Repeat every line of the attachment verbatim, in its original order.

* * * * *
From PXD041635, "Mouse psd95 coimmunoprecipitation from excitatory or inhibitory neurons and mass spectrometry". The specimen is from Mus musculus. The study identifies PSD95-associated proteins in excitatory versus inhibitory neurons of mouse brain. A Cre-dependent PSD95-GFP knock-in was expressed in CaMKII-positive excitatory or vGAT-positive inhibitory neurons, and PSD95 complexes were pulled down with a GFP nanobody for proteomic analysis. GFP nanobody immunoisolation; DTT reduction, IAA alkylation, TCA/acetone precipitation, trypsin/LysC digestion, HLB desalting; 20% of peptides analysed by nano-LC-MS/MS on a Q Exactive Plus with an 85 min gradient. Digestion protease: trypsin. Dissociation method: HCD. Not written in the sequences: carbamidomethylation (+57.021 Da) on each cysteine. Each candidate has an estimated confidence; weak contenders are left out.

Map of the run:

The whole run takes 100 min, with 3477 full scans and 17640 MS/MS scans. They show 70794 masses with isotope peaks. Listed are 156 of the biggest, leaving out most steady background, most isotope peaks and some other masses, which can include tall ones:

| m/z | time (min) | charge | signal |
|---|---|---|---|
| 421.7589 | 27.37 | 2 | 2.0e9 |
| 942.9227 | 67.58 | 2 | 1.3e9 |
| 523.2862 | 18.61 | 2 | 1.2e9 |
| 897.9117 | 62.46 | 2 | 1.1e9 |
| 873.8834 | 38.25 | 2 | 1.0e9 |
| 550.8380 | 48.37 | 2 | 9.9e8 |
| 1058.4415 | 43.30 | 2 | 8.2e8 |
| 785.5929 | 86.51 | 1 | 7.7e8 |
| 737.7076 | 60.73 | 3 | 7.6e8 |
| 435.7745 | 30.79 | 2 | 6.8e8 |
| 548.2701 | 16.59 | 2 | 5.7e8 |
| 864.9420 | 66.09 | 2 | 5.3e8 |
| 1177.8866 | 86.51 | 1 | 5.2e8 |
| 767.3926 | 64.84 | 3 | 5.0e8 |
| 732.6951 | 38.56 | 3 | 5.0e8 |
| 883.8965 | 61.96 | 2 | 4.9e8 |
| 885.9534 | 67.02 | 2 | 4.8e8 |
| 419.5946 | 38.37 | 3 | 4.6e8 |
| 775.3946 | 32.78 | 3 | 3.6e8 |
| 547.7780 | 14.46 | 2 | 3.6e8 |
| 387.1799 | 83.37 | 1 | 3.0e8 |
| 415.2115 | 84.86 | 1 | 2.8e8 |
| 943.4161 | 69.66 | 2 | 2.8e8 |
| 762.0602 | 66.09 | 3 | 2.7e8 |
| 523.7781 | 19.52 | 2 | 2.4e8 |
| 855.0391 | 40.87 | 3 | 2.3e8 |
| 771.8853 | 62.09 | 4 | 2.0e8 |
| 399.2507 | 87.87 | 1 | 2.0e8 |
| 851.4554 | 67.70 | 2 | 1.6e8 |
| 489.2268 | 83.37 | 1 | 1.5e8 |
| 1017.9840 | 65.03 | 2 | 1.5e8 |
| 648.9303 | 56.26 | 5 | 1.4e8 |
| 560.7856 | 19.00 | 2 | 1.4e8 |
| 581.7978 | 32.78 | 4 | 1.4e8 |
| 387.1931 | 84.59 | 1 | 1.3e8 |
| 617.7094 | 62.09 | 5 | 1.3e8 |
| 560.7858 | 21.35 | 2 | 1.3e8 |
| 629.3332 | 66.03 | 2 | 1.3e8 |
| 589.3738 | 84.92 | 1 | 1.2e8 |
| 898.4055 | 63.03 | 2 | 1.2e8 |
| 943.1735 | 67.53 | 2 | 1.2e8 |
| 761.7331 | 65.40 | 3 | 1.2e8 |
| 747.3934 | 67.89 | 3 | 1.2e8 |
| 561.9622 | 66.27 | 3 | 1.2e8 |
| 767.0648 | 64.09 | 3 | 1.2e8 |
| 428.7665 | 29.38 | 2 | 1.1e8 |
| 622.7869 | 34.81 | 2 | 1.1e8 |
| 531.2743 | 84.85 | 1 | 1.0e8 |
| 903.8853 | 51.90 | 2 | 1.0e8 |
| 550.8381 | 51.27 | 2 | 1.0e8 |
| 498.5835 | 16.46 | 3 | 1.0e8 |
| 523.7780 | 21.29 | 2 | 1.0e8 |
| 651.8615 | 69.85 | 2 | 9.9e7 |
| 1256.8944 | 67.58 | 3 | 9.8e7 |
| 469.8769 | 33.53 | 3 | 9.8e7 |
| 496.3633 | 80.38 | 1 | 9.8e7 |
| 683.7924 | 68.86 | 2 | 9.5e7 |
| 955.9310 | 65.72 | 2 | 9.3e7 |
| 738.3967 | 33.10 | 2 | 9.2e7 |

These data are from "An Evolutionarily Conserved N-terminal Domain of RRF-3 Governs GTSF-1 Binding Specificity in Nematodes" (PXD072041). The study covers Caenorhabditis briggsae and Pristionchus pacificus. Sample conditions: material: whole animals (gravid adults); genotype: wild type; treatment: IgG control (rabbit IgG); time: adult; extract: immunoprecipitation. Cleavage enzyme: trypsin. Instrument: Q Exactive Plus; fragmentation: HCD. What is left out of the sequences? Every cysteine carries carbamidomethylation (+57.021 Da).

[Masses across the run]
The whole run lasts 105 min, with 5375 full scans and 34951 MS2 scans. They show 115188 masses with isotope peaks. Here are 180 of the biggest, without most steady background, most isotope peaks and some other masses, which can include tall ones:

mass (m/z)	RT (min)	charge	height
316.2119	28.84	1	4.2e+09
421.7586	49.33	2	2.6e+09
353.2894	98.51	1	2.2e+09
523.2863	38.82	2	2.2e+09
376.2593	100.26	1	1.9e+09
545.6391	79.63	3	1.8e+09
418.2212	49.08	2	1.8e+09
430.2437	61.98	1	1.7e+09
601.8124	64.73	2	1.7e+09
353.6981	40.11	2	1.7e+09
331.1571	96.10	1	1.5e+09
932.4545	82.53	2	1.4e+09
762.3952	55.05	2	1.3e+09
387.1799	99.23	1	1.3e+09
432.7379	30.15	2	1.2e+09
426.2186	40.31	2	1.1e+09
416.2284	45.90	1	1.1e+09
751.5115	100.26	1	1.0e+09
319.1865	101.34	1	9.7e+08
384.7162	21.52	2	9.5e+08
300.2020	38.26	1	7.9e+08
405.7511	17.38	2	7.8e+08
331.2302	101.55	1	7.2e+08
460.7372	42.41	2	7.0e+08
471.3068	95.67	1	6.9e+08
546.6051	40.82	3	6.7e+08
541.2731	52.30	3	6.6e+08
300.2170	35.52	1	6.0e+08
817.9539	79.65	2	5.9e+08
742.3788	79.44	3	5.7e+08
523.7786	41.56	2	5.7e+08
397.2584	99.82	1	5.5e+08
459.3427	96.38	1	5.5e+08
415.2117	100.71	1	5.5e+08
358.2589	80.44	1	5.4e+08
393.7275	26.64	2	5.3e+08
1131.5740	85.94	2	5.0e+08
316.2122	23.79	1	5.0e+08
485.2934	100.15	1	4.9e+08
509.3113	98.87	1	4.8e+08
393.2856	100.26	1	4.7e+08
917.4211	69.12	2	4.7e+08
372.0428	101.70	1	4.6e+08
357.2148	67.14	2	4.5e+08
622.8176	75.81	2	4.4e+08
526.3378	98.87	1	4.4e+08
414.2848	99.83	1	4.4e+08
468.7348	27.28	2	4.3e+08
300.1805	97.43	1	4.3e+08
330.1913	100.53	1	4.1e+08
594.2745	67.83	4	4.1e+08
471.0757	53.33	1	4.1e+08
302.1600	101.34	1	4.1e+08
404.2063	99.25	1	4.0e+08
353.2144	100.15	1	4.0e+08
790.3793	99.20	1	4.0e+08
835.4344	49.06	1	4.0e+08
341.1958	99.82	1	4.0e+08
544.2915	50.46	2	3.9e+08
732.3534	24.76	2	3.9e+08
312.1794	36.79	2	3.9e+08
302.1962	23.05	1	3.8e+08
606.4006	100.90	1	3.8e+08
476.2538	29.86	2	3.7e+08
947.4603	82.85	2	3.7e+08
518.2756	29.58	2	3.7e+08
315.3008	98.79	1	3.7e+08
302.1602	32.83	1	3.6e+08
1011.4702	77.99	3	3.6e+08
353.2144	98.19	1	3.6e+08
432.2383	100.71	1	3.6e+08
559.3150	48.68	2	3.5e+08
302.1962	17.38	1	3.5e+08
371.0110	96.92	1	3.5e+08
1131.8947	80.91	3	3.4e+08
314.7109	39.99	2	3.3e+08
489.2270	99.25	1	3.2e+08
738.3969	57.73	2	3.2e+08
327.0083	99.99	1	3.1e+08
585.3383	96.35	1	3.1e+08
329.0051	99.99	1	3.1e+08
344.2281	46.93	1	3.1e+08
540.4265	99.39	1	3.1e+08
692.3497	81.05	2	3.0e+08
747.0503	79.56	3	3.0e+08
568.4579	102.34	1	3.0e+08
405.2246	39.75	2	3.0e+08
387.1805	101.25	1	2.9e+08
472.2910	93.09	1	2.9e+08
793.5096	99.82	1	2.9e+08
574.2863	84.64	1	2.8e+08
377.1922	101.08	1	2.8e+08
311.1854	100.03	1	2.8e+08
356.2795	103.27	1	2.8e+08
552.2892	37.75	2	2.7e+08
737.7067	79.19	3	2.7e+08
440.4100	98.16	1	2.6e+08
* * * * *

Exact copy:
From PXD041635, "Mouse psd95 coimmunoprecipitation from excitatory or inhibitory neurons and mass spectrometry". The specimen is from Mus musculus. The study identifies PSD95-associated proteins in excitatory versus inhibitory neurons of mouse brain. A Cre-dependent PSD95-GFP knock-in was expressed in CaMKII-positive excitatory or vGAT-positive inhibitory neurons, and PSD95 complexes were pulled down with a GFP nanobody for proteomic analysis. GFP nanobody immunoisolation; DTT reduction, IAA alkylation, TCA/acetone precipitation, trypsin/LysC digestion, HLB desalting; 20% of peptides analysed by nano-LC-MS/MS on a Q Exactive Plus with an 85 min gradient. Digestion protease: trypsin. Dissociation method: HCD. Not written in the sequences: carbamidomethylation (+57.021 Da) on each cysteine. Each candidate has an estimated confidence; weak contenders are left out.

Map of the run:

The whole run takes 100 min, with 3477 full scans and 17640 MS/MS scans. They show 70794 masses with isotope peaks. Listed are 156 of the biggest, leaving out most steady background, most isotope peaks and some other masses, which can include tall ones:

| m/z | time (min) | charge | signal |
|---|---|---|---|
| 421.7589 | 27.37 | 2 | 2.0e9 |
| 942.9227 | 67.58 | 2 | 1.3e9 |
| 523.2862 | 18.61 | 2 | 1.2e9 |
| 897.9117 | 62.46 | 2 | 1.1e9 |
| 873.8834 | 38.25 | 2 | 1.0e9 |
| 550.8380 | 48.37 | 2 | 9.9e8 |
| 1058.4415 | 43.30 | 2 | 8.2e8 |
| 785.5929 | 86.51 | 1 | 7.7e8 |
| 737.7076 | 60.73 | 3 | 7.6e8 |
| 435.7745 | 30.79 | 2 | 6.8e8 |
| 548.2701 | 16.59 | 2 | 5.7e8 |
| 864.9420 | 66.09 | 2 | 5.3e8 |
| 1177.8866 | 86.51 | 1 | 5.2e8 |
| 767.3926 | 64.84 | 3 | 5.0e8 |
| 732.6951 | 38.56 | 3 | 5.0e8 |
| 883.8965 | 61.96 | 2 | 4.9e8 |
| 885.9534 | 67.02 | 2 | 4.8e8 |
| 419.5946 | 38.37 | 3 | 4.6e8 |
| 775.3946 | 32.78 | 3 | 3.6e8 |
| 547.7780 | 14.46 | 2 | 3.6e8 |
| 387.1799 | 83.37 | 1 | 3.0e8 |
| 415.2115 | 84.86 | 1 | 2.8e8 |
| 943.4161 | 69.66 | 2 | 2.8e8 |
| 762.0602 | 66.09 | 3 | 2.7e8 |
| 523.7781 | 19.52 | 2 | 2.4e8 |
| 855.0391 | 40.87 | 3 | 2.3e8 |
| 771.8853 | 62.09 | 4 | 2.0e8 |
| 399.2507 | 87.87 | 1 | 2.0e8 |
| 851.4554 | 67.70 | 2 | 1.6e8 |
| 489.2268 | 83.37 | 1 | 1.5e8 |
| 1017.9840 | 65.03 | 2 | 1.5e8 |
| 648.9303 | 56.26 | 5 | 1.4e8 |
| 560.7856 | 19.00 | 2 | 1.4e8 |
| 581.7978 | 32.78 | 4 | 1.4e8 |
| 387.1931 | 84.59 | 1 | 1.3e8 |
| 617.7094 | 62.09 | 5 | 1.3e8 |
| 560.7858 | 21.35 | 2 | 1.3e8 |
| 629.3332 | 66.03 | 2 | 1.3e8 |
| 589.3738 | 84.92 | 1 | 1.2e8 |
| 898.4055 | 63.03 | 2 | 1.2e8 |
| 943.1735 | 67.53 | 2 | 1.2e8 |
| 761.7331 | 65.40 | 3 | 1.2e8 |
| 747.3934 | 67.89 | 3 | 1.2e8 |
| 561.9622 | 66.27 | 3 | 1.2e8 |
| 767.0648 | 64.09 | 3 | 1.2e8 |
| 428.7665 | 29.38 | 2 | 1.1e8 |
| 622.7869 | 34.81 | 2 | 1.1e8 |
| 531.2743 | 84.85 | 1 | 1.0e8 |
| 903.8853 | 51.90 | 2 | 1.0e8 |
| 550.8381 | 51.27 | 2 | 1.0e8 |
| 498.5835 | 16.46 | 3 | 1.0e8 |
| 523.7780 | 21.29 | 2 | 1.0e8 |
| 651.8615 | 69.85 | 2 | 9.9e7 |
| 1256.8944 | 67.58 | 3 | 9.8e7 |
| 469.8769 | 33.53 | 3 | 9.8e7 |
| 496.3633 | 80.38 | 1 | 9.8e7 |
| 683.7924 | 68.86 | 2 | 9.5e7 |
| 955.9310 | 65.72 | 2 | 9.3e7 |
| 738.3967 | 33.10 | 2 | 9.2e7 |

These data are from "An Evolutionarily Conserved N-terminal Domain of RRF-3 Governs GTSF-1 Binding Specificity in Nematodes" (PXD072041). The study covers Caenorhabditis briggsae and Pristionchus pacificus. Sample conditions: material: whole animals (gravid adults); genotype: wild type; treatment: IgG control (rabbit IgG); time: adult; extract: immunoprecipitation. Cleavage enzyme: trypsin. Instrument: Q Exactive Plus; fragmentation: HCD. What is left out of the sequences? Every cysteine carries carbamidomethylation (+57.021 Da).

[Masses across the run]
The whole run lasts 105 min, with 5375 full scans and 34951 MS2 scans. They show 115188 masses with isotope peaks. Here are 180 of the biggest, without most steady background, most isotope peaks and some other masses, which can include tall ones:

mass (m/z)	RT (min)	charge	height
316.2119	28.84	1	4.2e+09
421.7586	49.33	2	2.6e+09
353.2894	98.51	1	2.2e+09
523.2863	38.82	2	2.2e+09
376.2593	100.26	1	1.9e+09
545.6391	79.63	3	1.8e+09
418.2212	49.08	2	1.8e+09
430.2437	61.98	1	1.7e+09
601.8124	64.73	2	1.7e+09
353.6981	40.11	2	1.7e+09
331.1571	96.10	1	1.5e+09
932.4545	82.53	2	1.4e+09
762.3952	55.05	2	1.3e+09
387.1799	99.23	1	1.3e+09
432.7379	30.15	2	1.2e+09
426.2186	40.31	2	1.1e+09
416.2284	45.90	1	1.1e+09
751.5115	100.26	1	1.0e+09
319.1865	101.34	1	9.7e+08
384.7162	21.52	2	9.5e+08
300.2020	38.26	1	7.9e+08
405.7511	17.38	2	7.8e+08
331.2302	101.55	1	7.2e+08
460.7372	42.41	2	7.0e+08
471.3068	95.67	1	6.9e+08
546.6051	40.82	3	6.7e+08
541.2731	52.30	3	6.6e+08
300.2170	35.52	1	6.0e+08
817.9539	79.65	2	5.9e+08
742.3788	79.44	3	5.7e+08
523.7786	41.56	2	5.7e+08
397.2584	99.82	1	5.5e+08
459.3427	96.38	1	5.5e+08
415.2117	100.71	1	5.5e+08
358.2589	80.44	1	5.4e+08
393.7275	26.64	2	5.3e+08
1131.5740	85.94	2	5.0e+08
316.2122	23.79	1	5.0e+08
485.2934	100.15	1	4.9e+08
509.3113	98.87	1	4.8e+08
393.2856	100.26	1	4.7e+08
917.4211	69.12	2	4.7e+08
372.0428	101.70	1	4.6e+08
357.2148	67.14	2	4.5e+08
622.8176	75.81	2	4.4e+08
526.3378	98.87	1	4.4e+08
414.2848	99.83	1	4.4e+08
468.7348	27.28	2	4.3e+08
300.1805	97.43	1	4.3e+08
330.1913	100.53	1	4.1e+08
594.2745	67.83	4	4.1e+08
471.0757	53.33	1	4.1e+08
302.1600	101.34	1	4.1e+08
404.2063	99.25	1	4.0e+08
353.2144	100.15	1	4.0e+08
790.3793	99.20	1	4.0e+08
835.4344	49.06	1	4.0e+08
341.1958	99.82	1	4.0e+08
544.2915	50.46	2	3.9e+08
732.3534	24.76	2	3.9e+08
312.1794	36.79	2	3.9e+08
302.1962	23.05	1	3.8e+08
606.4006	100.90	1	3.8e+08
476.2538	29.86	2	3.7e+08
947.4603	82.85	2	3.7e+08
518.2756	29.58	2	3.7e+08
315.3008	98.79	1	3.7e+08
302.1602	32.83	1	3.6e+08
1011.4702	77.99	3	3.6e+08
353.2144	98.19	1	3.6e+08
432.2383	100.71	1	3.6e+08
559.3150	48.68	2	3.5e+08
302.1962	17.38	1	3.5e+08
371.0110	96.92	1	3.5e+08
1131.8947	80.91	3	3.4e+08
314.7109	39.99	2	3.3e+08
489.2270	99.25	1	3.2e+08
738.3969	57.73	2	3.2e+08
327.0083	99.99	1	3.1e+08
585.3383	96.35	1	3.1e+08
329.0051	99.99	1	3.1e+08
344.2281	46.93	1	3.1e+08
540.4265	99.39	1	3.1e+08
692.3497	81.05	2	3.0e+08
747.0503	79.56	3	3.0e+08
568.4579	102.34	1	3.0e+08
405.2246	39.75	2	3.0e+08
387.1805	101.25	1	2.9e+08
472.2910	93.09	1	2.9e+08
793.5096	99.82	1	2.9e+08
574.2863	84.64	1	2.8e+08
377.1922	101.08	1	2.8e+08
311.1854	100.03	1	2.8e+08
356.2795	103.27	1	2.8e+08
552.2892	37.75	2	2.7e+08
737.7067	79.19	3	2.7e+08
440.4100	98.16	1	2.6e+08